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About Newbear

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  1. It sounds a desperate situation. But who are the 535 people who make decisions about hunger? And is there a connection with monetary reform - apart from the obvious fact that debt-based money systems create inequality ( in the way Dominic explains in his book)?
  2. Bubb you asked about Positive Money's membership profile. PM recently did a survey. Some results here: http://www.positivemoney.org/wp-content/uploads/2014/02/Positive-Money-Survey-2014.pdf One interesting highlight the biggest group are self-employed (over 25%). Independent, thinking, innovative, entrepreneurial?
  3. OK I am willing to give that a go. But practically speaking for me it has to be in mid to late March when I am back in the UK. Here in Australia I have too many commitments and too little guaranteed internet access.
  4. Monetary Reform finally gets recognition in a UK newspaper! Article by Positive Money founder Ben Dyson in The Guardian: http://www.theguardian.com/business/economics-blog/2014/feb/06/change-uk-money-system-solve-long-term-economic-problems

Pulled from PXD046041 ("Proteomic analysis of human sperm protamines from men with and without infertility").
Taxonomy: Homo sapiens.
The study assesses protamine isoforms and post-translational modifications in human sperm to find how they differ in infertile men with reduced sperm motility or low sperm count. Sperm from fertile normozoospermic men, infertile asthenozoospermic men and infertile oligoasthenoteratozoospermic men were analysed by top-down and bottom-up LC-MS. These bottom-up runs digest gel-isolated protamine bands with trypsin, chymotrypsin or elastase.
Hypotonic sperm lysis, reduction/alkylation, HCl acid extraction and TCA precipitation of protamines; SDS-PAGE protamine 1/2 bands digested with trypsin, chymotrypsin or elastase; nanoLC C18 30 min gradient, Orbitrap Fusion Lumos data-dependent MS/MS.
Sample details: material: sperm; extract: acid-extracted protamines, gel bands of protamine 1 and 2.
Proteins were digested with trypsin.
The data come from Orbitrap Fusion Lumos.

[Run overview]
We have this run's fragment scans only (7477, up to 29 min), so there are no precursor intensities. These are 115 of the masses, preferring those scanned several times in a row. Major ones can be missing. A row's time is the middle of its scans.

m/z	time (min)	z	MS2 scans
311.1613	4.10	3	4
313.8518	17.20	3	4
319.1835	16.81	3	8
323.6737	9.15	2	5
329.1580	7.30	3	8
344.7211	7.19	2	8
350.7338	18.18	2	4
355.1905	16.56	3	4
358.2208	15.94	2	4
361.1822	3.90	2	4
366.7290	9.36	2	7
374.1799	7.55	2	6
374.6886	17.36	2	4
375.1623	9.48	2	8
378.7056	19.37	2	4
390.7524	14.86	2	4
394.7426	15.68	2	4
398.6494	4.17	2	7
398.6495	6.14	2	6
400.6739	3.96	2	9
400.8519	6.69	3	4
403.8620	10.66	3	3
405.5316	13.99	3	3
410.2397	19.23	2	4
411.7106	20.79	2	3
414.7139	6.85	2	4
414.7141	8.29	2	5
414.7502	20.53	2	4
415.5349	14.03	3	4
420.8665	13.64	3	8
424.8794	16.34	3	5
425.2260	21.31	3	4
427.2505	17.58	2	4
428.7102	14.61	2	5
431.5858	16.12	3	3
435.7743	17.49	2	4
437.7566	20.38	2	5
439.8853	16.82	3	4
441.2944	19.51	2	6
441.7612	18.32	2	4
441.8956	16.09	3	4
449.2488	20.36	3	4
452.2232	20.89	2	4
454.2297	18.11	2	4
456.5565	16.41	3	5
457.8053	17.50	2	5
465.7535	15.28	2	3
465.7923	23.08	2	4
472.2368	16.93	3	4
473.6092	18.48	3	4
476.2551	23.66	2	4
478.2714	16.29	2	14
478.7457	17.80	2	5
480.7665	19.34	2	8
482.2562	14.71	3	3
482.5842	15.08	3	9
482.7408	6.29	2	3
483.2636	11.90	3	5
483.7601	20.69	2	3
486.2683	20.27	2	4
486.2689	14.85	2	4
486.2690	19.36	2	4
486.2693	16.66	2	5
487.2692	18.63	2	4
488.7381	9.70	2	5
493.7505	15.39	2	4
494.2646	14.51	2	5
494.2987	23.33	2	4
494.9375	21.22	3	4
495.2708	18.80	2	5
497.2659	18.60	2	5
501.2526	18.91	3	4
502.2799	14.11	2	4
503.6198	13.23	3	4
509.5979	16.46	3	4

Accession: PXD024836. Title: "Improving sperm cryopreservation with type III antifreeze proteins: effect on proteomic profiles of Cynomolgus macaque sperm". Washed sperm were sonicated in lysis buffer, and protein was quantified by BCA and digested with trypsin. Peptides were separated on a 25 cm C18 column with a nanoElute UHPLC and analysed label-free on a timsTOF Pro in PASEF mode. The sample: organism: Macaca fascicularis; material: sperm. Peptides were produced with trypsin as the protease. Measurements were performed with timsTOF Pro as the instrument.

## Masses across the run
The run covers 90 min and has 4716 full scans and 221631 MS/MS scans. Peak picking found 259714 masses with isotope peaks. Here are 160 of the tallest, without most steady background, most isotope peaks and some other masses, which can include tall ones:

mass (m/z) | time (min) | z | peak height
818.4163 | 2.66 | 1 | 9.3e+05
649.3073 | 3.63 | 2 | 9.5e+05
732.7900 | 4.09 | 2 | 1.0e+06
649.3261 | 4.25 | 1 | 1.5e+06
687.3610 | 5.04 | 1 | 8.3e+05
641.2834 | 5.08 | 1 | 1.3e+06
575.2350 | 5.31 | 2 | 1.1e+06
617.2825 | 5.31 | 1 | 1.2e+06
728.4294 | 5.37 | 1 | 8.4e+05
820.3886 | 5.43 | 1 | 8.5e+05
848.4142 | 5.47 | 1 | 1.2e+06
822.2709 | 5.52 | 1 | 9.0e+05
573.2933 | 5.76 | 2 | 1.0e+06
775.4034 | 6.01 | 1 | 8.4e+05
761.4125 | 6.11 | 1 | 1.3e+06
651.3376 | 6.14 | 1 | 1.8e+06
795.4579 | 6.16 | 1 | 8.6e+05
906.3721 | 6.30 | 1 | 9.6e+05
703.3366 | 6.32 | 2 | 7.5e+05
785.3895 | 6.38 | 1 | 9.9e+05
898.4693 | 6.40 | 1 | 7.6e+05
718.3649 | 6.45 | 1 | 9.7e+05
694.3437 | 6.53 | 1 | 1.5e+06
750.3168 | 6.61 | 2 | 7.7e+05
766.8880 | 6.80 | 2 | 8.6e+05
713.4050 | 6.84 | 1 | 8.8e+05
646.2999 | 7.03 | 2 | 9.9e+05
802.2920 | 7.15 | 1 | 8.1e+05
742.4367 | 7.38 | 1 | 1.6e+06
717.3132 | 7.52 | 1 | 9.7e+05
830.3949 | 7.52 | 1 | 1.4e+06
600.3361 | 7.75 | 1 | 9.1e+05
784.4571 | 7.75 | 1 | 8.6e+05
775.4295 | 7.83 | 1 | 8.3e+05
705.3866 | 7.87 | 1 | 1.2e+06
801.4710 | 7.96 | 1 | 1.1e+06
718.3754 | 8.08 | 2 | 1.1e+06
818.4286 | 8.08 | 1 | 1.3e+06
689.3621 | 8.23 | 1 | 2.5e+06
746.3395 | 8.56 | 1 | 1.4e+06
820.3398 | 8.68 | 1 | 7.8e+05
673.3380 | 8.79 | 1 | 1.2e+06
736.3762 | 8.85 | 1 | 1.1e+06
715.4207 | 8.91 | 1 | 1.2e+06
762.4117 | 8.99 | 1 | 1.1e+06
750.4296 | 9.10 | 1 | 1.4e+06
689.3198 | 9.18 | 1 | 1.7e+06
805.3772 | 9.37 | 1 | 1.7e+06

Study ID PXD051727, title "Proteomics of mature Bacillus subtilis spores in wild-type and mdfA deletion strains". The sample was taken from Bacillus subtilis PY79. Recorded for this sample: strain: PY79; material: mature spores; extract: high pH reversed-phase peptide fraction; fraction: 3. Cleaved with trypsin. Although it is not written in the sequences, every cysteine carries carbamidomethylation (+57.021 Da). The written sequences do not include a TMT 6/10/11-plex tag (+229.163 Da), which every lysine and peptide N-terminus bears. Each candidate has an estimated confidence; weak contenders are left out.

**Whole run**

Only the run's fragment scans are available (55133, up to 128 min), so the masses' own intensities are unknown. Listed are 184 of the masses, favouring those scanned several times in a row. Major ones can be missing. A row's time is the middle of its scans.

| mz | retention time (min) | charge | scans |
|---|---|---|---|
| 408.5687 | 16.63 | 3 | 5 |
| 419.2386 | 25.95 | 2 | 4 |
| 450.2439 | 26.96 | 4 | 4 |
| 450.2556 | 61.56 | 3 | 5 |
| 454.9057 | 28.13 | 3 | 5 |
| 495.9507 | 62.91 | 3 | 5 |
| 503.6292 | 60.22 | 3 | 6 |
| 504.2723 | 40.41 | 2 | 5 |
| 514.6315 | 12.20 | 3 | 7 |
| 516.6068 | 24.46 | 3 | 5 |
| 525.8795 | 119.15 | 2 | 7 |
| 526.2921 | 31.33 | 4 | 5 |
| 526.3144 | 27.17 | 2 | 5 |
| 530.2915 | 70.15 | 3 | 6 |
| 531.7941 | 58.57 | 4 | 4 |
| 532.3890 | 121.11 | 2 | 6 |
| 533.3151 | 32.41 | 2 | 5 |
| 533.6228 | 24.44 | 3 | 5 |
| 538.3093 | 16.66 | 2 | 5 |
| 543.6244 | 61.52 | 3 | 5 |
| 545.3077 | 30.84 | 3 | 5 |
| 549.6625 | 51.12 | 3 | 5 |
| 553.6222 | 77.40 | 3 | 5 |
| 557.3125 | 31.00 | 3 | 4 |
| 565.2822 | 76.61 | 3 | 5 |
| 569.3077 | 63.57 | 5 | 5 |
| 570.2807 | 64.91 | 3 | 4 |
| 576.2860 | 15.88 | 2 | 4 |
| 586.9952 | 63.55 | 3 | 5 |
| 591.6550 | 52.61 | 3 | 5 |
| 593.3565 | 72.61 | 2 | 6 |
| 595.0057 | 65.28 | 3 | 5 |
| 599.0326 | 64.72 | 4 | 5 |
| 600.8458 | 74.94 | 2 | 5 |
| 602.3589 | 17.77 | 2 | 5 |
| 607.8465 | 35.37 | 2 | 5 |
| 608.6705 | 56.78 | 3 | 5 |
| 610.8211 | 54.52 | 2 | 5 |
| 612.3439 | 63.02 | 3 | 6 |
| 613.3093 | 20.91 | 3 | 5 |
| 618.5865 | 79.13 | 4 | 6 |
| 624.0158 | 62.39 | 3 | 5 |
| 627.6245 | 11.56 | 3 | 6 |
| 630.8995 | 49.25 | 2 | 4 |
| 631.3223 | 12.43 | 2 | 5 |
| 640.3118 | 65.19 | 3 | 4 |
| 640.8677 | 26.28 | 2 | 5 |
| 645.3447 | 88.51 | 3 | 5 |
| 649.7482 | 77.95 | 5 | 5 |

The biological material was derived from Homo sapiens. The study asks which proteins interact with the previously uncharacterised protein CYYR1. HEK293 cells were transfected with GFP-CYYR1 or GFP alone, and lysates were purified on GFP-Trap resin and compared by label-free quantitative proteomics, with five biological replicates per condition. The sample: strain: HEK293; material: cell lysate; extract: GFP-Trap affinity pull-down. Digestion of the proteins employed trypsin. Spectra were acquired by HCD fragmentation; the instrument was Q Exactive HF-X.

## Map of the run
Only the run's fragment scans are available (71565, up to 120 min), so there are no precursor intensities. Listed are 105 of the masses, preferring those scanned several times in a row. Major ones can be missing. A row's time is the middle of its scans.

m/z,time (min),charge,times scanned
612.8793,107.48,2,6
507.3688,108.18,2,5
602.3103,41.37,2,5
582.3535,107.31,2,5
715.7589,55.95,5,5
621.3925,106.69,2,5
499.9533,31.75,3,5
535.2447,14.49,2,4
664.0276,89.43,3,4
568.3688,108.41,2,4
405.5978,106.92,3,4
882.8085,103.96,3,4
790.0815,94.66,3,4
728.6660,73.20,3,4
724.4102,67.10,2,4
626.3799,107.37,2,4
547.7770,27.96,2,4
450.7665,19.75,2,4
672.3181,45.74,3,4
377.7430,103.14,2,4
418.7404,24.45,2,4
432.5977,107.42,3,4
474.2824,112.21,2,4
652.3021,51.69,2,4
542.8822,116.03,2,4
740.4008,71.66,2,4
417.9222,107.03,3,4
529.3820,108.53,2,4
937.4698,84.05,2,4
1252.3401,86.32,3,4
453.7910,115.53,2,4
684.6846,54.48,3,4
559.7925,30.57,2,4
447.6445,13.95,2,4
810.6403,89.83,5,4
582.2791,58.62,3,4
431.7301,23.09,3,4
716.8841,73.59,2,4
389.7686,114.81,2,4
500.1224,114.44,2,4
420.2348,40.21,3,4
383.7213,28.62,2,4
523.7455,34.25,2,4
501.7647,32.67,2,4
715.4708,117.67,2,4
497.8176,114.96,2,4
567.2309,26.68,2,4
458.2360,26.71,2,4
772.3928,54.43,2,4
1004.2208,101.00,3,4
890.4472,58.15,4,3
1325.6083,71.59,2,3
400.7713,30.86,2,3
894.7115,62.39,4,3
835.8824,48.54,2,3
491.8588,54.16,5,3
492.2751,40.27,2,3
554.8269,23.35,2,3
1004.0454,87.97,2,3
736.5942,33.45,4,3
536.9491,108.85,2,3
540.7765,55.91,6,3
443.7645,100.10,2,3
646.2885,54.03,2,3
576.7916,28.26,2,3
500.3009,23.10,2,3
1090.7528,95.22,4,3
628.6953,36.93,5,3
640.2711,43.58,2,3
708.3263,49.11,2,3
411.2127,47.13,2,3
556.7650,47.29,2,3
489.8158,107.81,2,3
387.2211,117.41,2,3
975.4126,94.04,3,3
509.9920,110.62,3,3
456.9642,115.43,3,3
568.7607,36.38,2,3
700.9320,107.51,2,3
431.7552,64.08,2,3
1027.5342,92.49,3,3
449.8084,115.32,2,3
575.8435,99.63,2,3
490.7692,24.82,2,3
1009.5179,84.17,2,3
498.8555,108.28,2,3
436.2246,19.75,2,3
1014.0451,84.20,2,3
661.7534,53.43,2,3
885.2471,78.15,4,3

5. Hi Bubb, I'm going on a long trip (to Australia) at the end of this week - so I am busy preparing for that and getting all my work commitments to bed before I go away. All of which, is to say sorry for not replying recently. On the Skype thing, well maybe but when I get back from Australia (end of March). In fact though I don't really understand what you are suggesting.I only use Skype for a few people close to me when I or they are away. So I can say for certain I don't have any skype contacts who want to discuss monetary reform! On Ellen Brown: it's an interesting debate and I have no doubt that it delineates an important difference in how people respond to a new awareness of how banks actually create money. Here's a few things I would say about it: a) the discussion on the forum following the Daily Bell article identifies many of the issues in the debate between the Austrians and the Public Money advocates (though I don't think it needs to be quite as bad tempered as is appears to be in the Daily Bell); I think there is a central misunderstanding at the heart of the Austrian account of money as it is usually told. It's expressed in The Daily Bell article in the phrase "it is the central bank that sets the initial volume and price of money". I'm not sure what the word "initial" can possibly mean but one thing is for sure: in contemporary money creation the central bank has virtually no effective control on how the commercial banks create money. Austrian accounts over-estimate the role of central banks - mostly because it is an act of faith in Austrian world outlook that the state does bad things. Well yes, the state does often (but not only) do bad things. But in this case it is simply untrue that the expansion of the money supply that led to the 2007/8 crisis was led by central banks. Just the opposite. Excess money was created by private banks with central banks trailing behind, issuing feeble warnings but effectively powerless to prevent it. The reverse effect is now seen: no matter how much QE money the central banks create they depend on private banks to get that money into the real economy by lending - which the banks are unwilling to do for a variety of reasons. Those who wish to confuse the issue will often point out that commercial banks "create" most of the money in circulation, but it is the central bank that sets the initial volume and price of money and is responsible for the balance sheets of commercial banks. - See more at: http://www.thedailybell.com/news-analysis/34980/Kindly-Ellen-Brown-Dishes-Out-Snake-Oil-as-She-Runs-for-CA-Treasurer/#sthash.IMsN6cyw.dpuf c) once someone realises how the present system works the Austrian free banking/competing money proposal has an immediate but I think (along with Bill Still) superficial appeal. The appeal is based primarily on the "real money" solution (essentially commodity money) advocated by Austrians - in which money is not a temporary will-of-the wisp of credit but has permanence. But there are other ways of creating permanent money that are, at the moment, I think more attractive than the Austrian solution - but not incompatible with it. d) And the main reason for this "at the moment" preference is that I think it is politically a non-starter to argue that private banks should be able to issue their own money - which is what the Austrian proposal requires. What!!? After banks have shown themselves so incapable of the necessary restraint in creating credit money, we are now going to trust them to show restraint in creating real money? I don't think so and I think the public response to such a proposal would be howls of bitter laughter. (And this is not even to get into Bill Still's argument that the gold standard would consolidate the power of the banking elite.) e) So the realistic Austrians (like Steve Baker MP) support the constitutionalisation of money because they know that the competing money approach could not (at the moment) win support. He sees the constitutionalisation of money as a step that reverses us out of the cul-de-sac of bank credit money - and sets the basis for competing money to become a realistic possibility. What this promises is the kind of broad left-right coaltion that is needed to overcome the huge vested interest of the current banking sytem. f) more broadly and as an aside, my journey to a constitutionalisation of money solution, went through an Austrian phase. This was when I was listening to Jim Puplava a lot and got influenced by his Austrian approach. After a while though I started to realise that JP is wrong about how money is created. He always describes our present system as "fiat" and ascribes a hugely important role to central banks - such that he believes they can inflate the money supply without limit. But that is wrong. We have a "credit money" system and there is a built-in (but inexact) limit: the ability of debtors to pay back what they owe eventually prevents the infinite issuance of (credit) money. (I started to get this by listening to Bob Hoye - who always talks about the Fed "needing speculators to get money out of the window"). Overall the issue is not: who can dream up the most perfect theoretical money system? But it is this: what reform proposal can gather the greatest number of people in support of it, in a coalition that transcends conventional political divisions?